Comments on Death toll for the adverb
Joined: Aug 01, 2013
Location: Toronto, Canada
Total Topics: 2
Total Comments: 19
Posted 08/16/13 - 9:44 AM:
Subject: Death toll for the adverb
English is an extremely organic language. Unlike other European languages, it does not have a 'keeper'; an academy or institute that sets its rules. The users of the language itself change it to fit their needs. This has a tendency, and perhaps a good one, to simplify the language. A trend that I have noticed growing more strongly over the last couple of decades has been the tendency to use adjectives instead of adverbs. Here are some examples:
COMMON USAGE: He works smarter.
GRAMMATICALLY CORRECT: He works more smartly.
COMMON USAGE: He writes bad.
GRAMMATICALLY CORRECT: He writes badly.
COMMON USAGE: I'm doing good, thanks.
GRAMMATICALLY CORRECT: I'm doing well, thanks.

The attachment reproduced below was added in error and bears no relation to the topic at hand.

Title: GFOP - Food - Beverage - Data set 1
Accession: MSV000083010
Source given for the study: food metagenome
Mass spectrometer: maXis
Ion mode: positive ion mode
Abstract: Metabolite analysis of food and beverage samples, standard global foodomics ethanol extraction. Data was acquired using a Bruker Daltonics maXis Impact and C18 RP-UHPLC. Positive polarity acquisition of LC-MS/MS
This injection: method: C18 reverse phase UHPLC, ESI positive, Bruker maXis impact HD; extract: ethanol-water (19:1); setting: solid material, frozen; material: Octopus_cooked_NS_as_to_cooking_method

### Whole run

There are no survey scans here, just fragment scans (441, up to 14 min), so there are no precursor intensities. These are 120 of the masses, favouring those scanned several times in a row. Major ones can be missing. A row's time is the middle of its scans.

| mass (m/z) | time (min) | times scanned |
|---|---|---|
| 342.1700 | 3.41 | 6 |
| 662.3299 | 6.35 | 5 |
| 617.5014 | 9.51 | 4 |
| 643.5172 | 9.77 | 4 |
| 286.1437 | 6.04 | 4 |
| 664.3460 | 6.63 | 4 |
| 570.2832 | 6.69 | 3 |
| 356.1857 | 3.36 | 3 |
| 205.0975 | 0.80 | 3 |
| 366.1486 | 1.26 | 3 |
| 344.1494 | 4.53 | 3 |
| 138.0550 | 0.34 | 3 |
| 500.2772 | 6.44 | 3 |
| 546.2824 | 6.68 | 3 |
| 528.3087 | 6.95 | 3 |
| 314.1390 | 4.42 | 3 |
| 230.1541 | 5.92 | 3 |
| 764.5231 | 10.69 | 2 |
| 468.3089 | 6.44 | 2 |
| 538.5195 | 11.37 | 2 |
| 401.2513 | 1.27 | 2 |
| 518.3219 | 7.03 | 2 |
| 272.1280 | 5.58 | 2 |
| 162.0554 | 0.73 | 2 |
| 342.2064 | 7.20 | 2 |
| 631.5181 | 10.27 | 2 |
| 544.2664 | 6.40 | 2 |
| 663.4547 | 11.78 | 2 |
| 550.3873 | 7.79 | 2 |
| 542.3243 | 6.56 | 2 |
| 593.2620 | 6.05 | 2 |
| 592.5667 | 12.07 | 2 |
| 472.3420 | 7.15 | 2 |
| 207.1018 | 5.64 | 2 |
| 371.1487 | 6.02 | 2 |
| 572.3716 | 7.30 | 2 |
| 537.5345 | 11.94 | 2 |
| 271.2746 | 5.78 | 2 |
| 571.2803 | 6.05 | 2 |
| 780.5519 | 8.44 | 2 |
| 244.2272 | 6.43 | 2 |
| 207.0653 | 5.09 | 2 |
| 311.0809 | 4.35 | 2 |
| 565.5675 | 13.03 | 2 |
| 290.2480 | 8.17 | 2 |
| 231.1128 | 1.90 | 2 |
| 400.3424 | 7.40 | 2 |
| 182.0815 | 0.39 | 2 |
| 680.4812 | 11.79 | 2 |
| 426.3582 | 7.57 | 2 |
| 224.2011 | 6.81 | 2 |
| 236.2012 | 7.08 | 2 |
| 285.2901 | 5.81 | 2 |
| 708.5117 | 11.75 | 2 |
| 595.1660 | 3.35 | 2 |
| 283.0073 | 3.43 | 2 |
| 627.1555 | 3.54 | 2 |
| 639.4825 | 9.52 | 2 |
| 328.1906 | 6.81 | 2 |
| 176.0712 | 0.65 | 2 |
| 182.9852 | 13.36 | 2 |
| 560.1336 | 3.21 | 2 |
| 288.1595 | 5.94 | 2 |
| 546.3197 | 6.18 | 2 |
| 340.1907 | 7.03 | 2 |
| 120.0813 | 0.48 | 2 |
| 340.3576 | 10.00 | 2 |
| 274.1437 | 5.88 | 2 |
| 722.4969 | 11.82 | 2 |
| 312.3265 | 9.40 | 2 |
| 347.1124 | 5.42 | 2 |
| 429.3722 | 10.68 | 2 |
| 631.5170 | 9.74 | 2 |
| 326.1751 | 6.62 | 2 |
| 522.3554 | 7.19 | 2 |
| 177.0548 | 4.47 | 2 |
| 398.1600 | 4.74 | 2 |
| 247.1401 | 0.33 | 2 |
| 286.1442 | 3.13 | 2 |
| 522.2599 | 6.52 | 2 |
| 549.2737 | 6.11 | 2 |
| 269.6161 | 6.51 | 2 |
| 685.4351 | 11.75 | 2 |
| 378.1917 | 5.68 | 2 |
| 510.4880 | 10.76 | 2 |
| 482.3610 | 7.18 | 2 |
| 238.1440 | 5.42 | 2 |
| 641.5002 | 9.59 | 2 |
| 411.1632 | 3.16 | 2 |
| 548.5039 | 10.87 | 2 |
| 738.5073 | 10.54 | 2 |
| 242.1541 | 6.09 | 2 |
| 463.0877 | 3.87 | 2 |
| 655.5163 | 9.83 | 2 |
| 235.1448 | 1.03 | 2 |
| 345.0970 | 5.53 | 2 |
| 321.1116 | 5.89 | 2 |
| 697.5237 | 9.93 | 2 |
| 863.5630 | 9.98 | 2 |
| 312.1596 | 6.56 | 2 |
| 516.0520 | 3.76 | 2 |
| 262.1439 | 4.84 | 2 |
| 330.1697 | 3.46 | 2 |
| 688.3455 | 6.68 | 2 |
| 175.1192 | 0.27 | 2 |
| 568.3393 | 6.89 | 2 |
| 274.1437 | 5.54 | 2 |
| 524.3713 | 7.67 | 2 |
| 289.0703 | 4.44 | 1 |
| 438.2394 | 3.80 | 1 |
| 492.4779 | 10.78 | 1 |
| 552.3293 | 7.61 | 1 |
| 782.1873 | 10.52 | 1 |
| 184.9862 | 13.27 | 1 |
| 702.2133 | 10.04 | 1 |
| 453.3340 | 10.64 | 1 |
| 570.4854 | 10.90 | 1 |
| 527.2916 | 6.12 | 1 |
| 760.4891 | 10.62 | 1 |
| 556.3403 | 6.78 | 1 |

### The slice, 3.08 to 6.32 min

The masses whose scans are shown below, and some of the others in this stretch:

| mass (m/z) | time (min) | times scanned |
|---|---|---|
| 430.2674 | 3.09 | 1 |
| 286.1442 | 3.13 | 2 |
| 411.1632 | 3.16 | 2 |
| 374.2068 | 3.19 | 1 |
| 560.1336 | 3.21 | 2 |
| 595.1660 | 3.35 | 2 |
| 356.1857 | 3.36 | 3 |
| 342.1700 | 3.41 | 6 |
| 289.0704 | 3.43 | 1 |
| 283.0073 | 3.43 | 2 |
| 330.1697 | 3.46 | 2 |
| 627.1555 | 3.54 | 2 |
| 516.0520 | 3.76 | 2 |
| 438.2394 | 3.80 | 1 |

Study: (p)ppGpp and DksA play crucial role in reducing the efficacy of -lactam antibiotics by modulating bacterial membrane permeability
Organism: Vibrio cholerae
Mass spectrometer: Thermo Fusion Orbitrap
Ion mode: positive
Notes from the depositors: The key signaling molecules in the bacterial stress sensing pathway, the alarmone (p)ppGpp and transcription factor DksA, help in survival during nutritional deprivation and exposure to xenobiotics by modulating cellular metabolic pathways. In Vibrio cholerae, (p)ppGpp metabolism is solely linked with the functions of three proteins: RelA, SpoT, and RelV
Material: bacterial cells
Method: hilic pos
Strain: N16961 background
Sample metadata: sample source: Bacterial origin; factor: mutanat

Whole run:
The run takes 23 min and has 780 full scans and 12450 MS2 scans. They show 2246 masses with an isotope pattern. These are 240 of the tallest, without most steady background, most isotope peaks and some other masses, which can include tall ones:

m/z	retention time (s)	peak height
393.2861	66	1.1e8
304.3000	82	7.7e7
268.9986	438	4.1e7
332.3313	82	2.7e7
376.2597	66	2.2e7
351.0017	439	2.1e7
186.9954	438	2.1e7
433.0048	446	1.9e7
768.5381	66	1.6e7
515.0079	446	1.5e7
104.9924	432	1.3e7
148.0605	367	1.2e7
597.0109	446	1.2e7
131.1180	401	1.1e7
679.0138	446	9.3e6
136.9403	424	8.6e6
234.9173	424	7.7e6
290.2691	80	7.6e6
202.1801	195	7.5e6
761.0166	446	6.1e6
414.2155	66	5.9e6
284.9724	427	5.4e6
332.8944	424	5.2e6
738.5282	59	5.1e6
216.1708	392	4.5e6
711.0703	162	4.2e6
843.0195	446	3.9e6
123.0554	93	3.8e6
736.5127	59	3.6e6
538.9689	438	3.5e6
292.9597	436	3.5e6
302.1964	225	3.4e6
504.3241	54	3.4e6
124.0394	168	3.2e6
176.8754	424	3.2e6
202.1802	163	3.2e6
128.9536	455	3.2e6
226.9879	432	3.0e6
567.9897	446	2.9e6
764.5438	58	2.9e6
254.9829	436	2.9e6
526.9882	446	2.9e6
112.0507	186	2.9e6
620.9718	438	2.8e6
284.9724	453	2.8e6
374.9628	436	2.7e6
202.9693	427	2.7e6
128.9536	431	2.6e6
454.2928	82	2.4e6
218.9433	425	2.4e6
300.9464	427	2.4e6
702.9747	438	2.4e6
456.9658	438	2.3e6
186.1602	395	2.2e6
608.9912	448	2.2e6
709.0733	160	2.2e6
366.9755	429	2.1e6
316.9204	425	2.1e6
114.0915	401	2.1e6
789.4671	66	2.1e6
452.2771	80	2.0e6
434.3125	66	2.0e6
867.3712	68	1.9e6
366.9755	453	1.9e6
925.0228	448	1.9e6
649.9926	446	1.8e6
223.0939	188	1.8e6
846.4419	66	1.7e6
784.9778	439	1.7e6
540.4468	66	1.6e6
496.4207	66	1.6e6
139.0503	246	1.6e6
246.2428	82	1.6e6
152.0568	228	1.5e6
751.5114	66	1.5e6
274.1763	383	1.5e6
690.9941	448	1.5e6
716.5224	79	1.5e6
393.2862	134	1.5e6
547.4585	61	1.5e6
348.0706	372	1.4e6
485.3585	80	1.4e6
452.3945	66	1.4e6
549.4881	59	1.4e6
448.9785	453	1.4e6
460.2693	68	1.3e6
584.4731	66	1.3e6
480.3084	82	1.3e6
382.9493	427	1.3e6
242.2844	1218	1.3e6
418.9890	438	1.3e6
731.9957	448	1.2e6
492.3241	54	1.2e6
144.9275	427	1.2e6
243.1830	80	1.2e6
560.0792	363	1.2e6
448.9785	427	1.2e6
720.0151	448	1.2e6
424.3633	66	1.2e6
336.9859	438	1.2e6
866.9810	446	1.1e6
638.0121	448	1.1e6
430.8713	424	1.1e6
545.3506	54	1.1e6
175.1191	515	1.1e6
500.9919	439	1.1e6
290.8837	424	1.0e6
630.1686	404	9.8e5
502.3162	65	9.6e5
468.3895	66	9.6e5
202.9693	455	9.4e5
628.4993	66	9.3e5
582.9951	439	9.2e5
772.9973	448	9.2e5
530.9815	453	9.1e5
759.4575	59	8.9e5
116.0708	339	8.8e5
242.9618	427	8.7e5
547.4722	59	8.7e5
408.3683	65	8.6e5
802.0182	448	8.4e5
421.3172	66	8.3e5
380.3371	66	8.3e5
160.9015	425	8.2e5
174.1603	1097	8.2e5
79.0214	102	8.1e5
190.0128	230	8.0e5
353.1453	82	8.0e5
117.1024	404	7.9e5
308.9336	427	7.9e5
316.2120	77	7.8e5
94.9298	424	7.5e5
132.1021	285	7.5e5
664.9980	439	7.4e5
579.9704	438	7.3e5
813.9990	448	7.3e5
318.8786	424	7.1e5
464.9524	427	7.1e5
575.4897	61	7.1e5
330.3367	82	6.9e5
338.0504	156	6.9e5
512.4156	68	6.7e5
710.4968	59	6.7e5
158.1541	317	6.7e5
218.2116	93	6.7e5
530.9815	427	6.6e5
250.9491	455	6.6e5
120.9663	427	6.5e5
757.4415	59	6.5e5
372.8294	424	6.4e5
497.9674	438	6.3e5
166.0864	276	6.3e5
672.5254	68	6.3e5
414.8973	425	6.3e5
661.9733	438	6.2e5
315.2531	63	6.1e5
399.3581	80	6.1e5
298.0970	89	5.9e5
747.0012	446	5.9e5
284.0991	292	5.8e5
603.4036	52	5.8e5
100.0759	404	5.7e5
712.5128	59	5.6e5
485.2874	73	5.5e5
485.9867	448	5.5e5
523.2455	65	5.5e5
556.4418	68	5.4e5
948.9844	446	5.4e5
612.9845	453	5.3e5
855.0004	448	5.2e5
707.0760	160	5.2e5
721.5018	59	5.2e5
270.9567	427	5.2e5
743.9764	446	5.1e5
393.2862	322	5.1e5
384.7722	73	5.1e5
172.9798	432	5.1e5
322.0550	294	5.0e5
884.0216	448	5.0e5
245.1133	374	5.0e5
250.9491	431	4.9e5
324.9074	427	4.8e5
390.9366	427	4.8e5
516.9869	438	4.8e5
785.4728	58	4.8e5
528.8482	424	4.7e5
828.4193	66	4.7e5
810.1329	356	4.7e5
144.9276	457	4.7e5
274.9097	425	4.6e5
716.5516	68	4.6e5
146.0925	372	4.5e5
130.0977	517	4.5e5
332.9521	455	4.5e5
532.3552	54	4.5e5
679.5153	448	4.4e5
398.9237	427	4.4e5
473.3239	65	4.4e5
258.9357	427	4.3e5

How do you feel about this? Has the adverb grown into a grammatically archaic form? Would it not be easier to use adjectives to describe both nouns and verbs?
Of course, dropping adverbs could create ambiguity in the language:
WITH ADVERB: He was a young, smartly dressed professional.
WITH ADJECTIVE ONLY: He was a young, smart dressed professional.
There is no doubt in the first instance that smartly describes how he is dressed. In the second instance it sounds like he is young, smart and dressed.
(The commas do help a bit, but this is another part of written language that seems to be dying.)
Does it all even matter? Perhaps I'm the only one who lies awake at night mourning the lowly adverb.